Hello! I am behind with everything right now except for things where I work. My wonderful husband and I just returned from a short vacation and I have a million things to do. I hope to get the October tour photos soon, and it's time to start cleaning up the garden for winter. However, I was very distracted today by this scene...
The Monarch Butterflies are everywhere. I spent some time chasing them around with a camera. Enjoy!
My cherry tomatoes are doing very well. I've got tomatoes in various stages of ripeness on my kitchen counter. We've been snacking on these, but many will go into containers and put in the freezer to toss into recipes this winter. No prep (other than being rinsed off when they were picked). Frozen as is. I call each container a "little package of summer" when I bring it out to use later.
The larger tomatoes (there are a few tucked in there) usually get diced and frozen. Not planning on making my tomato sauce this summer. I will share more with friends too.
Hope you're putting away some "little packages of summer" too.
When our city had to create tighter watering restrictions on outdoor water use a couple of years ago, I started capturing my shower water in the bathtub to use in the garden. Even though the drought has subsided and we have returned to our normal conservation limits on outdoor watering, I've kept the habit of saving my shower water for the garden. I was bailing the water out of the tub with a small plastic bucket into a larger plastic bucket to then carry out it of the house. I didn't mind the little workout it gave me each day or the time it took to do, but I feared dropping the bucket or something and having a big wet mess. Recently, I managed to bump the bucket while going down the stairs and had a large splash of water luckily land only on the linoleum at the bottom of the stairs instead of on the carpet. My wonderful husband has often said we just need a way to hook a hose up to the tub and run it outside. Well, on Sunday, we made it happen. We bought half inch vinyl tubing to be the hose. It is light weight and flexible.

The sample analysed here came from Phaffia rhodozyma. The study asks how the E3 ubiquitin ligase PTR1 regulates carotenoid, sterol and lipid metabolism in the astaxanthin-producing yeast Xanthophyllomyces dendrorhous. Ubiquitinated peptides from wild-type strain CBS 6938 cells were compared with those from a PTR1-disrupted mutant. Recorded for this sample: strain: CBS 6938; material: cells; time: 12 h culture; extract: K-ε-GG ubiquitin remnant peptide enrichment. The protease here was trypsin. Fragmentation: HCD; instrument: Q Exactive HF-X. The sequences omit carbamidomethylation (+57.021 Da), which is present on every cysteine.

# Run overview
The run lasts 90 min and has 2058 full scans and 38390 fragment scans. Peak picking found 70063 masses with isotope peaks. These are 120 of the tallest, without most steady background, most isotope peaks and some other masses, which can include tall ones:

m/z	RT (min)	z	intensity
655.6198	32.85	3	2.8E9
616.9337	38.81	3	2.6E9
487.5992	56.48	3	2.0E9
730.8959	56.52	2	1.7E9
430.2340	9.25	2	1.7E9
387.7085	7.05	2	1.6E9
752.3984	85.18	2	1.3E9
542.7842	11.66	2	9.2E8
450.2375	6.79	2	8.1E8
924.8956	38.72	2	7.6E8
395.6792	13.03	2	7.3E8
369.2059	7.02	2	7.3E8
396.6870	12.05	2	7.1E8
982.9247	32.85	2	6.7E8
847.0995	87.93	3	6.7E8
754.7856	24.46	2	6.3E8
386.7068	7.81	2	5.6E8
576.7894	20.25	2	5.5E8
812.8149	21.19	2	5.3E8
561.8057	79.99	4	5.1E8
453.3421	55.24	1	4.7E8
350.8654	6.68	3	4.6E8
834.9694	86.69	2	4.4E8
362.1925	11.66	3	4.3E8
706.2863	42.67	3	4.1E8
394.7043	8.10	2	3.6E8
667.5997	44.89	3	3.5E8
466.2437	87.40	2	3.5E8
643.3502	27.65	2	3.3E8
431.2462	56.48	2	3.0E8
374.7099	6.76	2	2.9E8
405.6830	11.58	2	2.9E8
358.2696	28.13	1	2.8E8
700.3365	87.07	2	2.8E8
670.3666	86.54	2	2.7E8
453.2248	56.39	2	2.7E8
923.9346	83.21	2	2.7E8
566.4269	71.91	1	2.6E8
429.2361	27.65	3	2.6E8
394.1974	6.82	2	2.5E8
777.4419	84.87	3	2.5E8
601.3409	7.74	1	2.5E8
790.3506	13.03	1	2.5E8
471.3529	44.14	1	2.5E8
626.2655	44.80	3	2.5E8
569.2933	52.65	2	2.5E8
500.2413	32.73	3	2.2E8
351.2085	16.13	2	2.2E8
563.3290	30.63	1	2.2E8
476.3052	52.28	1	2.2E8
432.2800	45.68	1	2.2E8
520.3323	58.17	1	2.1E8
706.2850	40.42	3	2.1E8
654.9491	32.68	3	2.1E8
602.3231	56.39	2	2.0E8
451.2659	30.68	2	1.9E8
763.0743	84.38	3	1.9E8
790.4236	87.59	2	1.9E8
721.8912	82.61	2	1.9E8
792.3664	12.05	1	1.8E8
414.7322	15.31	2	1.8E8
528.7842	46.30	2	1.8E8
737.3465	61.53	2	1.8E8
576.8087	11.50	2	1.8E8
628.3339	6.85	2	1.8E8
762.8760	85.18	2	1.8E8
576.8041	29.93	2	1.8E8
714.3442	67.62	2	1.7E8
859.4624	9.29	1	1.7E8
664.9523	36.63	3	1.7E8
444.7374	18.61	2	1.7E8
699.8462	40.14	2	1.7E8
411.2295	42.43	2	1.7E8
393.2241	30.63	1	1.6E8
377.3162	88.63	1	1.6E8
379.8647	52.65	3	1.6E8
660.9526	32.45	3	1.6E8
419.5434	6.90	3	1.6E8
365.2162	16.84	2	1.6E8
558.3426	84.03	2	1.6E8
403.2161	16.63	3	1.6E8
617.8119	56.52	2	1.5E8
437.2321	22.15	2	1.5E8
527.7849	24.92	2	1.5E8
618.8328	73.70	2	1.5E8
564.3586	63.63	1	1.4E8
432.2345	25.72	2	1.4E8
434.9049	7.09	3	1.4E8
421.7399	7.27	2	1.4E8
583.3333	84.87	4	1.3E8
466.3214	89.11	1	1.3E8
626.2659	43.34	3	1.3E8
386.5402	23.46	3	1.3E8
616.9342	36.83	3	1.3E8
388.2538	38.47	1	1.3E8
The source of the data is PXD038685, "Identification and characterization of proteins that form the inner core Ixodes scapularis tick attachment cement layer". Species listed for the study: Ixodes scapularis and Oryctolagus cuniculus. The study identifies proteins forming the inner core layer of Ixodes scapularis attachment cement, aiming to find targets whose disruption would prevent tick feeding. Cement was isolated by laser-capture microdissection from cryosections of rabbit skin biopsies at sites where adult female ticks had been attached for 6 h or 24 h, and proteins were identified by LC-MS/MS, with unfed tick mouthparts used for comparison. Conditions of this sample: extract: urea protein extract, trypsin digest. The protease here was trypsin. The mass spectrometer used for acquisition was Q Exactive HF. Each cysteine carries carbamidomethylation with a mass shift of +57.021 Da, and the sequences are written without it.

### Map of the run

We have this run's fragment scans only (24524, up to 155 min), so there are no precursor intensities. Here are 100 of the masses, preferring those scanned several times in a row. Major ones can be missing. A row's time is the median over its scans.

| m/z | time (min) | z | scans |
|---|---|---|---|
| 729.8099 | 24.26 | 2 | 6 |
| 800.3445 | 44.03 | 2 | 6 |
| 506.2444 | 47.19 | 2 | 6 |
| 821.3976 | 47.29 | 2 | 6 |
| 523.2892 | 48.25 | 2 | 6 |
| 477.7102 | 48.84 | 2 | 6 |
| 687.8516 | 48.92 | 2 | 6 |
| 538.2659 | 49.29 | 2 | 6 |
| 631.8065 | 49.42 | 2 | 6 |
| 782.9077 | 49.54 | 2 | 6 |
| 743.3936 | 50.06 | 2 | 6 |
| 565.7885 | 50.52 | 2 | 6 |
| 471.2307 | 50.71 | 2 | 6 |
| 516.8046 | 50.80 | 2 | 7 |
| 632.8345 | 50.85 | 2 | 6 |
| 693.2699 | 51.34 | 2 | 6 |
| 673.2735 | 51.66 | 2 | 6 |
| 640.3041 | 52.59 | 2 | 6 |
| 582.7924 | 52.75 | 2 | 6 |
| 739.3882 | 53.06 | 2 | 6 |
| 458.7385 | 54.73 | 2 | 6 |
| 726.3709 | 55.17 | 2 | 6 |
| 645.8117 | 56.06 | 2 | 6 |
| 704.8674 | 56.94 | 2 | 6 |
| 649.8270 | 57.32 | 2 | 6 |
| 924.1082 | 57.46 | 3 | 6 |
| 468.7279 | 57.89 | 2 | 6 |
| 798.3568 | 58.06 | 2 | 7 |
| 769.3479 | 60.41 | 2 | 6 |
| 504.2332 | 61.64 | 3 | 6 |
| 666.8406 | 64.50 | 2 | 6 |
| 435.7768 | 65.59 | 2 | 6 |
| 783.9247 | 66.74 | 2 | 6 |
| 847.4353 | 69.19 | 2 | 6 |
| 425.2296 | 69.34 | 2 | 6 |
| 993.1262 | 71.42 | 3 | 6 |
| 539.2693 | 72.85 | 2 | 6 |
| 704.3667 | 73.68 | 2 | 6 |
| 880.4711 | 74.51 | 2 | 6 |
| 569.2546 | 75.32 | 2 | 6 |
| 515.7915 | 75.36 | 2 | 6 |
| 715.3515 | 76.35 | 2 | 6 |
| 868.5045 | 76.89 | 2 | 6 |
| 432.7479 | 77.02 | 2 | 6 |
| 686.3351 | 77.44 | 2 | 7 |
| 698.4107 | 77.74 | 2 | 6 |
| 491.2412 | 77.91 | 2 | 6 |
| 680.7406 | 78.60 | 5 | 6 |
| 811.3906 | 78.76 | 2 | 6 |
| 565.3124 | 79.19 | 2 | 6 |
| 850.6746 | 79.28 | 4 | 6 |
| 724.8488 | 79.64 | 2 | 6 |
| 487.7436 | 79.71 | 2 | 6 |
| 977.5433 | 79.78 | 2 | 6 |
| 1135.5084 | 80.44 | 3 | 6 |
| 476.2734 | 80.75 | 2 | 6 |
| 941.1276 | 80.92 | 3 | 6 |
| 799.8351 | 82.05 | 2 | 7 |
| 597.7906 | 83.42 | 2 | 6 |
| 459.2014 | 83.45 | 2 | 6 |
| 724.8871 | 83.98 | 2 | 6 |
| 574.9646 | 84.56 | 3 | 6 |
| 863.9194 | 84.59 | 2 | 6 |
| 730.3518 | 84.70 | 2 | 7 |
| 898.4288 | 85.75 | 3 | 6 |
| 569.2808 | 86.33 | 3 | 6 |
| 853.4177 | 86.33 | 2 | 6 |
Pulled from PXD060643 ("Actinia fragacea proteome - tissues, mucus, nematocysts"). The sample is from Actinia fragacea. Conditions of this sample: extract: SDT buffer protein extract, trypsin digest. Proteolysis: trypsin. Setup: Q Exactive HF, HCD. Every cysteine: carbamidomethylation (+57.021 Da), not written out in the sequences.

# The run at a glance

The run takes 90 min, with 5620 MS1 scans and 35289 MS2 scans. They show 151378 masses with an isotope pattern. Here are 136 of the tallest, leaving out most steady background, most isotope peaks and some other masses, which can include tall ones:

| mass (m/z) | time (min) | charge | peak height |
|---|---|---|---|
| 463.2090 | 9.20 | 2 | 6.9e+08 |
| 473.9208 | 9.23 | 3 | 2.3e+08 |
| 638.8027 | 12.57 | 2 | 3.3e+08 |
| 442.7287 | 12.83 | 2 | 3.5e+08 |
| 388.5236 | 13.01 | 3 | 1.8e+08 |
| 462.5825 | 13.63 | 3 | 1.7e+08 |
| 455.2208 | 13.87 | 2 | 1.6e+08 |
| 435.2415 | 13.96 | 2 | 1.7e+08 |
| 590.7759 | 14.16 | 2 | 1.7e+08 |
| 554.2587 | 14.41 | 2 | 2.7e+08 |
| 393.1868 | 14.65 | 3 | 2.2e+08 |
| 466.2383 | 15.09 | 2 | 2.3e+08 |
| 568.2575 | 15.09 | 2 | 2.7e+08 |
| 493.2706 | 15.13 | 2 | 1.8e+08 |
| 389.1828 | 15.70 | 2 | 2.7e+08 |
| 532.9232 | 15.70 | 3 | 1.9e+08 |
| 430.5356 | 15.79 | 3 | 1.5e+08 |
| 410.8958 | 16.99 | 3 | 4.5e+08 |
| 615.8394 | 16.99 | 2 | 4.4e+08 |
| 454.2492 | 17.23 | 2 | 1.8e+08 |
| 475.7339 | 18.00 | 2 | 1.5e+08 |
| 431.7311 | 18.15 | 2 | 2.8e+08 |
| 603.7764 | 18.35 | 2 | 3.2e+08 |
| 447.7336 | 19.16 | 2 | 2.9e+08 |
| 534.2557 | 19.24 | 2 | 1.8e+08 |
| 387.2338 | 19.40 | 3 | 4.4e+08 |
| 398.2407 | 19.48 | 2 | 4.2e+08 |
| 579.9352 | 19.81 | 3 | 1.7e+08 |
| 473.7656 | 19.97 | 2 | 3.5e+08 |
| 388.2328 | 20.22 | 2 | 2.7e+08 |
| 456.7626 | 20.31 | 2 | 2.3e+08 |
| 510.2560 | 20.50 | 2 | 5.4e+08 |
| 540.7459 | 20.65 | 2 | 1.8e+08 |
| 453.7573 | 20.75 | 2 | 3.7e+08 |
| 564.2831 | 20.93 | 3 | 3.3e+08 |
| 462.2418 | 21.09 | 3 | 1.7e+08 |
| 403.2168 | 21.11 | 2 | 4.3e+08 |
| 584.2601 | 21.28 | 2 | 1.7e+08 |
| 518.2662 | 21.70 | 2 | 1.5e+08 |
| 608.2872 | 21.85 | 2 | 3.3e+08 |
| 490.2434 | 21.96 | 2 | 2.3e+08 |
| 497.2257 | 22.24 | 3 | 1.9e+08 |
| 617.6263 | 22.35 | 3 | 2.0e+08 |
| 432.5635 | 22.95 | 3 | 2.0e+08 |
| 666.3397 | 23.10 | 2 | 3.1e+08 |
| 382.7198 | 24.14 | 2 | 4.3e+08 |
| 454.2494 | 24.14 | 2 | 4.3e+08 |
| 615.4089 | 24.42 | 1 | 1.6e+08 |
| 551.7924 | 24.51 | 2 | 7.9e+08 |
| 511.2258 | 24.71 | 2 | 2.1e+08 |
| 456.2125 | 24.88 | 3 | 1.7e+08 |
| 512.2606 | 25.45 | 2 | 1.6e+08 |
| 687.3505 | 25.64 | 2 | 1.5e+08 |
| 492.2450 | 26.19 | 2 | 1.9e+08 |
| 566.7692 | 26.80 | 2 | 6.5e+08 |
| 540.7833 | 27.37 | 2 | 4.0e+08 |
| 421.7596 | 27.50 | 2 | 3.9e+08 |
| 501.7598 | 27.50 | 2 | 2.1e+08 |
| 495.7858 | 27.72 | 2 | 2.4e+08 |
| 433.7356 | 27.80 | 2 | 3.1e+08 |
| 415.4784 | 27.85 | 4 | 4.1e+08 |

Here's one end of the tubing being held down next to the tub drain with a laundry detergent bottle rescued from the recycling bin and we filled with water.
The tubing runs down the stairs...
...and outside to my "bucket filling station." While the tubing will reach several of my containers, I still have to carry it in a bucket to the vegetable garden and other plants.
To start the siphoning process, I simply put the outside end of the tubing into my mouth and draw on it like a straw. It doesn't take much to get the water started.
When all of the water is out of the tub, I dry off the end of tube that was in the tub, coil up the tubing and store it for the next run.